Home World News Seven people have been killed when violence disrupted Bangladesh’s rural council elections

Seven people have been killed when violence disrupted Bangladesh’s rural council elections


Opposition groups called for a boycott of the by-elections, saying that the political climate was “barred” from participating in the “fair process”.

At least seven people have been killed in election violence in Bangladesh as voters elected representatives of rural councils on Thursday, November 11, 2021 in an election expected to boost the ruling party amid growing concerns over the country’s democracy.

Opponents of the Bangladesh Nationalist Party boycotted the by-elections, saying political instability was a barrier to fair participation. Well-known allegations of malpractice have been made in the last two elections, and political violence has disrupted voting in the past in Bangladesh, especially in rural councils.

By the end of Thursday, it was not clear how many members of the ruling Awami League were elected leaders of the local councils.

Groups used rifles and spears to prevent rivals from reaching the polling station in Narsingdi village in central Bangladesh, killing three people, said Satyajt Kumar Ghosh, a senior police officer. At least 20 people were injured in the riots, he said.

Another man died while fighting in the southern region of Cox’s Bazar, newspaper Prothom Alo reports. Six other people were injured in the area, the newspaper reported.

Two people have been killed in the eastern part of Cumilla and another has died in the southeastern Chattogram area in a series of deadly violence, the Daily Star reported.

Chief Election Commissioner KM Nurul Huda warned of electoral violence ahead of Thursday and said security measures were in place to deal with any situation.

Before the vote this month, at least nine people have been killed and hundreds injured in campaign violence. As of January, 85 people have been killed and more than 6,000 injured in Bangladeshi-related violence, according to Dhaka human rights activist Ain-o-Salish Kendra.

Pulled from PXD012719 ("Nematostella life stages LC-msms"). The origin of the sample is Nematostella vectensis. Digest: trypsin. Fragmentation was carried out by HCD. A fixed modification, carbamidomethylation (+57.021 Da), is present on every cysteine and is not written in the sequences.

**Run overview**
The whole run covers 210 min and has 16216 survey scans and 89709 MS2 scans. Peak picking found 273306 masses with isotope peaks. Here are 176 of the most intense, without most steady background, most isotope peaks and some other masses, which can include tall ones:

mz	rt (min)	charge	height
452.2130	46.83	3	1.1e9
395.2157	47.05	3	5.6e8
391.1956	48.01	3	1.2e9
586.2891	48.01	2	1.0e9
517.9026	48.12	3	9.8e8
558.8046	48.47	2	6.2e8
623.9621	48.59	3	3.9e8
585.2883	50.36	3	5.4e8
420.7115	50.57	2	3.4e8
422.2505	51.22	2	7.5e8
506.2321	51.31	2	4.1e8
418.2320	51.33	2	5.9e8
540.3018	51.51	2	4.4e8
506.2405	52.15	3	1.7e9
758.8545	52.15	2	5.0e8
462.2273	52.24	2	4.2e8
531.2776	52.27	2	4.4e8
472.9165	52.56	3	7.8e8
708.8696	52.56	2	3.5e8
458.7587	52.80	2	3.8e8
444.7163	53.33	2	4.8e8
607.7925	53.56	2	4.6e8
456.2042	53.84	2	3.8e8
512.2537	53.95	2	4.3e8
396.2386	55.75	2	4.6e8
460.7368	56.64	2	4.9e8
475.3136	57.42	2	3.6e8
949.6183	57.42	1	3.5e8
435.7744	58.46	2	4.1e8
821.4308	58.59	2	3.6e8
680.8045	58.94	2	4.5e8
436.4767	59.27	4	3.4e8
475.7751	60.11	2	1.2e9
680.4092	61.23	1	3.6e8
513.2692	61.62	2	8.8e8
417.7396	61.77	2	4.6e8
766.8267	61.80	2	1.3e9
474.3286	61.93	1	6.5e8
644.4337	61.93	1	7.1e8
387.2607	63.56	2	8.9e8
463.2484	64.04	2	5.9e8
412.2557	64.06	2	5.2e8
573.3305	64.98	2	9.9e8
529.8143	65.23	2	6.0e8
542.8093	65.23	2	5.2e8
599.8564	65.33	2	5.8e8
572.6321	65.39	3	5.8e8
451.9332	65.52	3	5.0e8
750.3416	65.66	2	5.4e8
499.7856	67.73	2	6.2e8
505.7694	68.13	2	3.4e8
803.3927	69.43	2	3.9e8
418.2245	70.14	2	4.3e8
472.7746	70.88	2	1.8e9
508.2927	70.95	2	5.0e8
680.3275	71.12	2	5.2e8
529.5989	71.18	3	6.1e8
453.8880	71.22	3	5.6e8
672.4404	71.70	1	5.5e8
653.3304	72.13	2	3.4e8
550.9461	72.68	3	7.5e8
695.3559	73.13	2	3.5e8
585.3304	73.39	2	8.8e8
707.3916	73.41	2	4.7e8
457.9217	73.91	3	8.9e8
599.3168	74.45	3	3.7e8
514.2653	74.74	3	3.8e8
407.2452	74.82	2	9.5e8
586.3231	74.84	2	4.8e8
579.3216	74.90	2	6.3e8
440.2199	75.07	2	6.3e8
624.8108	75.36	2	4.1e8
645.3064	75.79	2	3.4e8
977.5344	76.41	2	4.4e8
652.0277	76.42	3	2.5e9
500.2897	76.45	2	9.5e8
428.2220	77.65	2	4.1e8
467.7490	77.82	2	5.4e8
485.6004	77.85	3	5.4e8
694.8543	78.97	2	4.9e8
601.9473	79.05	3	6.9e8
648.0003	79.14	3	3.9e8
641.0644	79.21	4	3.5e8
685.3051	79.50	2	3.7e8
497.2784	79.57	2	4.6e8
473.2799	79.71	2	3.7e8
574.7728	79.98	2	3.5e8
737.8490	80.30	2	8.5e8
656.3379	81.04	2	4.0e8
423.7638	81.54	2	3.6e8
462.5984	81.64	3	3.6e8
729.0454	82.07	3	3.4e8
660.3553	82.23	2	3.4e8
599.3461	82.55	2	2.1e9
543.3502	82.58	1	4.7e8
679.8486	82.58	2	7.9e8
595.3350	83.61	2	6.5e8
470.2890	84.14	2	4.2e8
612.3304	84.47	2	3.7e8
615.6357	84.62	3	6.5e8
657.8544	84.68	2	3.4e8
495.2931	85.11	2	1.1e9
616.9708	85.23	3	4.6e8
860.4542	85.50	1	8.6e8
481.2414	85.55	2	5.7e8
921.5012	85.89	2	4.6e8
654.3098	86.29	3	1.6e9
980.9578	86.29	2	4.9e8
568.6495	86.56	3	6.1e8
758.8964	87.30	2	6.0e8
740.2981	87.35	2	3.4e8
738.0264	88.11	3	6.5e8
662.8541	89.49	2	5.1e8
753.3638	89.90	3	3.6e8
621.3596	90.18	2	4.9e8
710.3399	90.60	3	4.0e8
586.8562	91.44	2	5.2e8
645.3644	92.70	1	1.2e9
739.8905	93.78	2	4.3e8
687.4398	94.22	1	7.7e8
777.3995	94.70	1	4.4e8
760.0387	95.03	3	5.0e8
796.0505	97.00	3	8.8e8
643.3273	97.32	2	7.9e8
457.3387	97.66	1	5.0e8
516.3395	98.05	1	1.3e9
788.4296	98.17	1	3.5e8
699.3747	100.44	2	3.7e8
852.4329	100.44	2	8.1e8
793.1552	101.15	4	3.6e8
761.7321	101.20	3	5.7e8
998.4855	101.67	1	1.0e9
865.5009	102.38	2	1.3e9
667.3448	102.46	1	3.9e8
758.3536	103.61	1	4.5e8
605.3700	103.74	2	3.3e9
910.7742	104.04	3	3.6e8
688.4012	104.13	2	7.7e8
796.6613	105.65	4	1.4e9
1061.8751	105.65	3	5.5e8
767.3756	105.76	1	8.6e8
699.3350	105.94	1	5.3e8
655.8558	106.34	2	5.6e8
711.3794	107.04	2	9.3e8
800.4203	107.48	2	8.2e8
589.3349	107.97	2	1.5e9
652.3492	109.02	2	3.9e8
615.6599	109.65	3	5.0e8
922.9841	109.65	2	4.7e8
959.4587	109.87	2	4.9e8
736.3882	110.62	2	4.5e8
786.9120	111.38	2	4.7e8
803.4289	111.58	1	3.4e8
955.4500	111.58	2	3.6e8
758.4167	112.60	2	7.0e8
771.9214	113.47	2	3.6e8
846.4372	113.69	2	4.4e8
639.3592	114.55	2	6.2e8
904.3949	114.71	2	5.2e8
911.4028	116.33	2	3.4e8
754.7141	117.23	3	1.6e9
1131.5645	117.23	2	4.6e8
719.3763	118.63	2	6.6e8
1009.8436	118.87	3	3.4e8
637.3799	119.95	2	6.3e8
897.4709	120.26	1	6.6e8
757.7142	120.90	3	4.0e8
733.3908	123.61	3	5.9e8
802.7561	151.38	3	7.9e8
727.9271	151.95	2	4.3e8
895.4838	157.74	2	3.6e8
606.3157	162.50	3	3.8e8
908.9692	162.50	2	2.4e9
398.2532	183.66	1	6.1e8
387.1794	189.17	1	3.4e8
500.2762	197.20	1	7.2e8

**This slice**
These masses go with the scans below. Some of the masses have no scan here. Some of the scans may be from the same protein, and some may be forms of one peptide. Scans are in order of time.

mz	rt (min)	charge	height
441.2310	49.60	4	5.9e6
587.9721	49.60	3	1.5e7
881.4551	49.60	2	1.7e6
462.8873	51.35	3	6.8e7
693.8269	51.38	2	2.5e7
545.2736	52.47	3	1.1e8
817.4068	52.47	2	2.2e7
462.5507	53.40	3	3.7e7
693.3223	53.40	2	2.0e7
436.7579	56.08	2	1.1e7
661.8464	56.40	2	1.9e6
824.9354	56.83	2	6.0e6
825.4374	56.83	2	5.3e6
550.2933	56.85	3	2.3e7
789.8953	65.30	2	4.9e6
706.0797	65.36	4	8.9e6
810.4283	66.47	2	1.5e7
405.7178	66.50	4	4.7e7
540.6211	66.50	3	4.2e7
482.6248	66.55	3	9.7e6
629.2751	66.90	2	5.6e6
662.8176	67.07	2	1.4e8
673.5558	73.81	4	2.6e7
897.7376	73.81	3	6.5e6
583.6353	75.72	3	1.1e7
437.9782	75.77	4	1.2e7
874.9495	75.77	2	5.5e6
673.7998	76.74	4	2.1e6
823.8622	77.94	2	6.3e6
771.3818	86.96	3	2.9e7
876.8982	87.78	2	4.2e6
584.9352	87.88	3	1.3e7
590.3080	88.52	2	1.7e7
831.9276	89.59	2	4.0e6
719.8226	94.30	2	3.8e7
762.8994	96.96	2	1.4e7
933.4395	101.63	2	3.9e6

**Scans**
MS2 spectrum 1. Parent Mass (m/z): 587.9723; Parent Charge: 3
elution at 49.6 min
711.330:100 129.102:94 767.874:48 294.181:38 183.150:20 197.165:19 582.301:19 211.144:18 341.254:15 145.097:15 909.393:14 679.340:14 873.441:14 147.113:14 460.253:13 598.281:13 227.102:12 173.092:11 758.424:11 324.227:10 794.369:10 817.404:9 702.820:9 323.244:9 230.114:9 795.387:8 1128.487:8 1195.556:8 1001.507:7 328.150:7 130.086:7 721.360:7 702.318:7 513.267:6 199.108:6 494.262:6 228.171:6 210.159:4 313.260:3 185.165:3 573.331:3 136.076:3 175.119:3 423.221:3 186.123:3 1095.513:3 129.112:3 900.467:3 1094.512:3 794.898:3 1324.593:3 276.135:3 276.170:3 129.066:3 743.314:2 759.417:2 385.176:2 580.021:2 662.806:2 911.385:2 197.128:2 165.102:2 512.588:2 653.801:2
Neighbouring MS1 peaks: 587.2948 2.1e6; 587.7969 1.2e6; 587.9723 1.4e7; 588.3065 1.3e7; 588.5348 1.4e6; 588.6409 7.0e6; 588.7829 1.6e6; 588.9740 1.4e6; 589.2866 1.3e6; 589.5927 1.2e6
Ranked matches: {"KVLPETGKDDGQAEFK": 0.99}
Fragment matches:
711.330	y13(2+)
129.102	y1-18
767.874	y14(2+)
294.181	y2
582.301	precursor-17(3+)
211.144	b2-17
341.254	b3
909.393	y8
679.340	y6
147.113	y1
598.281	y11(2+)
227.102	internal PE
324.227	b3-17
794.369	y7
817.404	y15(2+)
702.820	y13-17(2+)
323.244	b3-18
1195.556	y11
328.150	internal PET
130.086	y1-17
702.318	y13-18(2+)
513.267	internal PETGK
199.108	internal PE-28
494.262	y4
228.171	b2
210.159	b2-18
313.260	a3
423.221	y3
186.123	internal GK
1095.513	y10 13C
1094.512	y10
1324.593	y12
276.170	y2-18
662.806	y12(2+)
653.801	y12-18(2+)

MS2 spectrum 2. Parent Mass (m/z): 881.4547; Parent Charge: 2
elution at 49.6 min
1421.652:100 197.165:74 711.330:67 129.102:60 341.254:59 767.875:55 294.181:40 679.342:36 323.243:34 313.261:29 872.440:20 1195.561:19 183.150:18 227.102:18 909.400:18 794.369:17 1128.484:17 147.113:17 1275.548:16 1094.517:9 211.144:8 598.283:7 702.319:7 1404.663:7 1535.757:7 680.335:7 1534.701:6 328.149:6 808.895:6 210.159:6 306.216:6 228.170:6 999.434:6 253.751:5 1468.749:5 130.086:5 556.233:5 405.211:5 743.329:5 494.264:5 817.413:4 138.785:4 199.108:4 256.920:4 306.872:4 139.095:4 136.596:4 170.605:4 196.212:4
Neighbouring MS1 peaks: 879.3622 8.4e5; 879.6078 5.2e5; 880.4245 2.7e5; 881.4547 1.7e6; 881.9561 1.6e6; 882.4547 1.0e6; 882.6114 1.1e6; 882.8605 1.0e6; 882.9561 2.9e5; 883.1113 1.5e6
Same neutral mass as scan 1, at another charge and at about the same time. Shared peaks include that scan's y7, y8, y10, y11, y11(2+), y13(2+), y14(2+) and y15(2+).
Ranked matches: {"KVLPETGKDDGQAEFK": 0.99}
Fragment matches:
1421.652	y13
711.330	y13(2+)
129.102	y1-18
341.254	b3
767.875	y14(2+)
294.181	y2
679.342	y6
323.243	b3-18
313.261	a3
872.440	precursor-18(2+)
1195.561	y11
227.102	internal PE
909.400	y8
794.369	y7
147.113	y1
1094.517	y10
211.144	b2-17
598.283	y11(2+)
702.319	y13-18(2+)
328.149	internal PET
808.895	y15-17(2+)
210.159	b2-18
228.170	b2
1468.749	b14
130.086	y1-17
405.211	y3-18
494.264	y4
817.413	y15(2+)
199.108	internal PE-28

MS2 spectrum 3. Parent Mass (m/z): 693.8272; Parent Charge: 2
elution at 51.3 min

In Thursday’s by-elections, more than 15 million eligible voters elected representatives to 835 councils after being suspended in some constituencies for alleged wrongdoing or violence.

4,571 councils, known as co-operative parishes responsible for promoting local development and care for competing constituencies. In the first phase of June, 204 local government elections were held, with 148 ruling party representatives winning and independent candidates taking the reins.

Investigators say Thursday’s election is an opportunity for the ruling Awami League ruling party Prime Minister Sheikh Hasina to relinquish his responsibilities ahead of the 2023. general election.

Since 1991, when Bangladesh returned to democracy, in the 2008 elections, Hasina and her rival, former Prime Minister Khaleda Zia of the opposition Bangladesh Nationalist Party, took turns ruling the country.

Hasina’s biggest victory in 2008 was the most recent election that was accepted as free and fair and the Zia party boycotted several elections since then.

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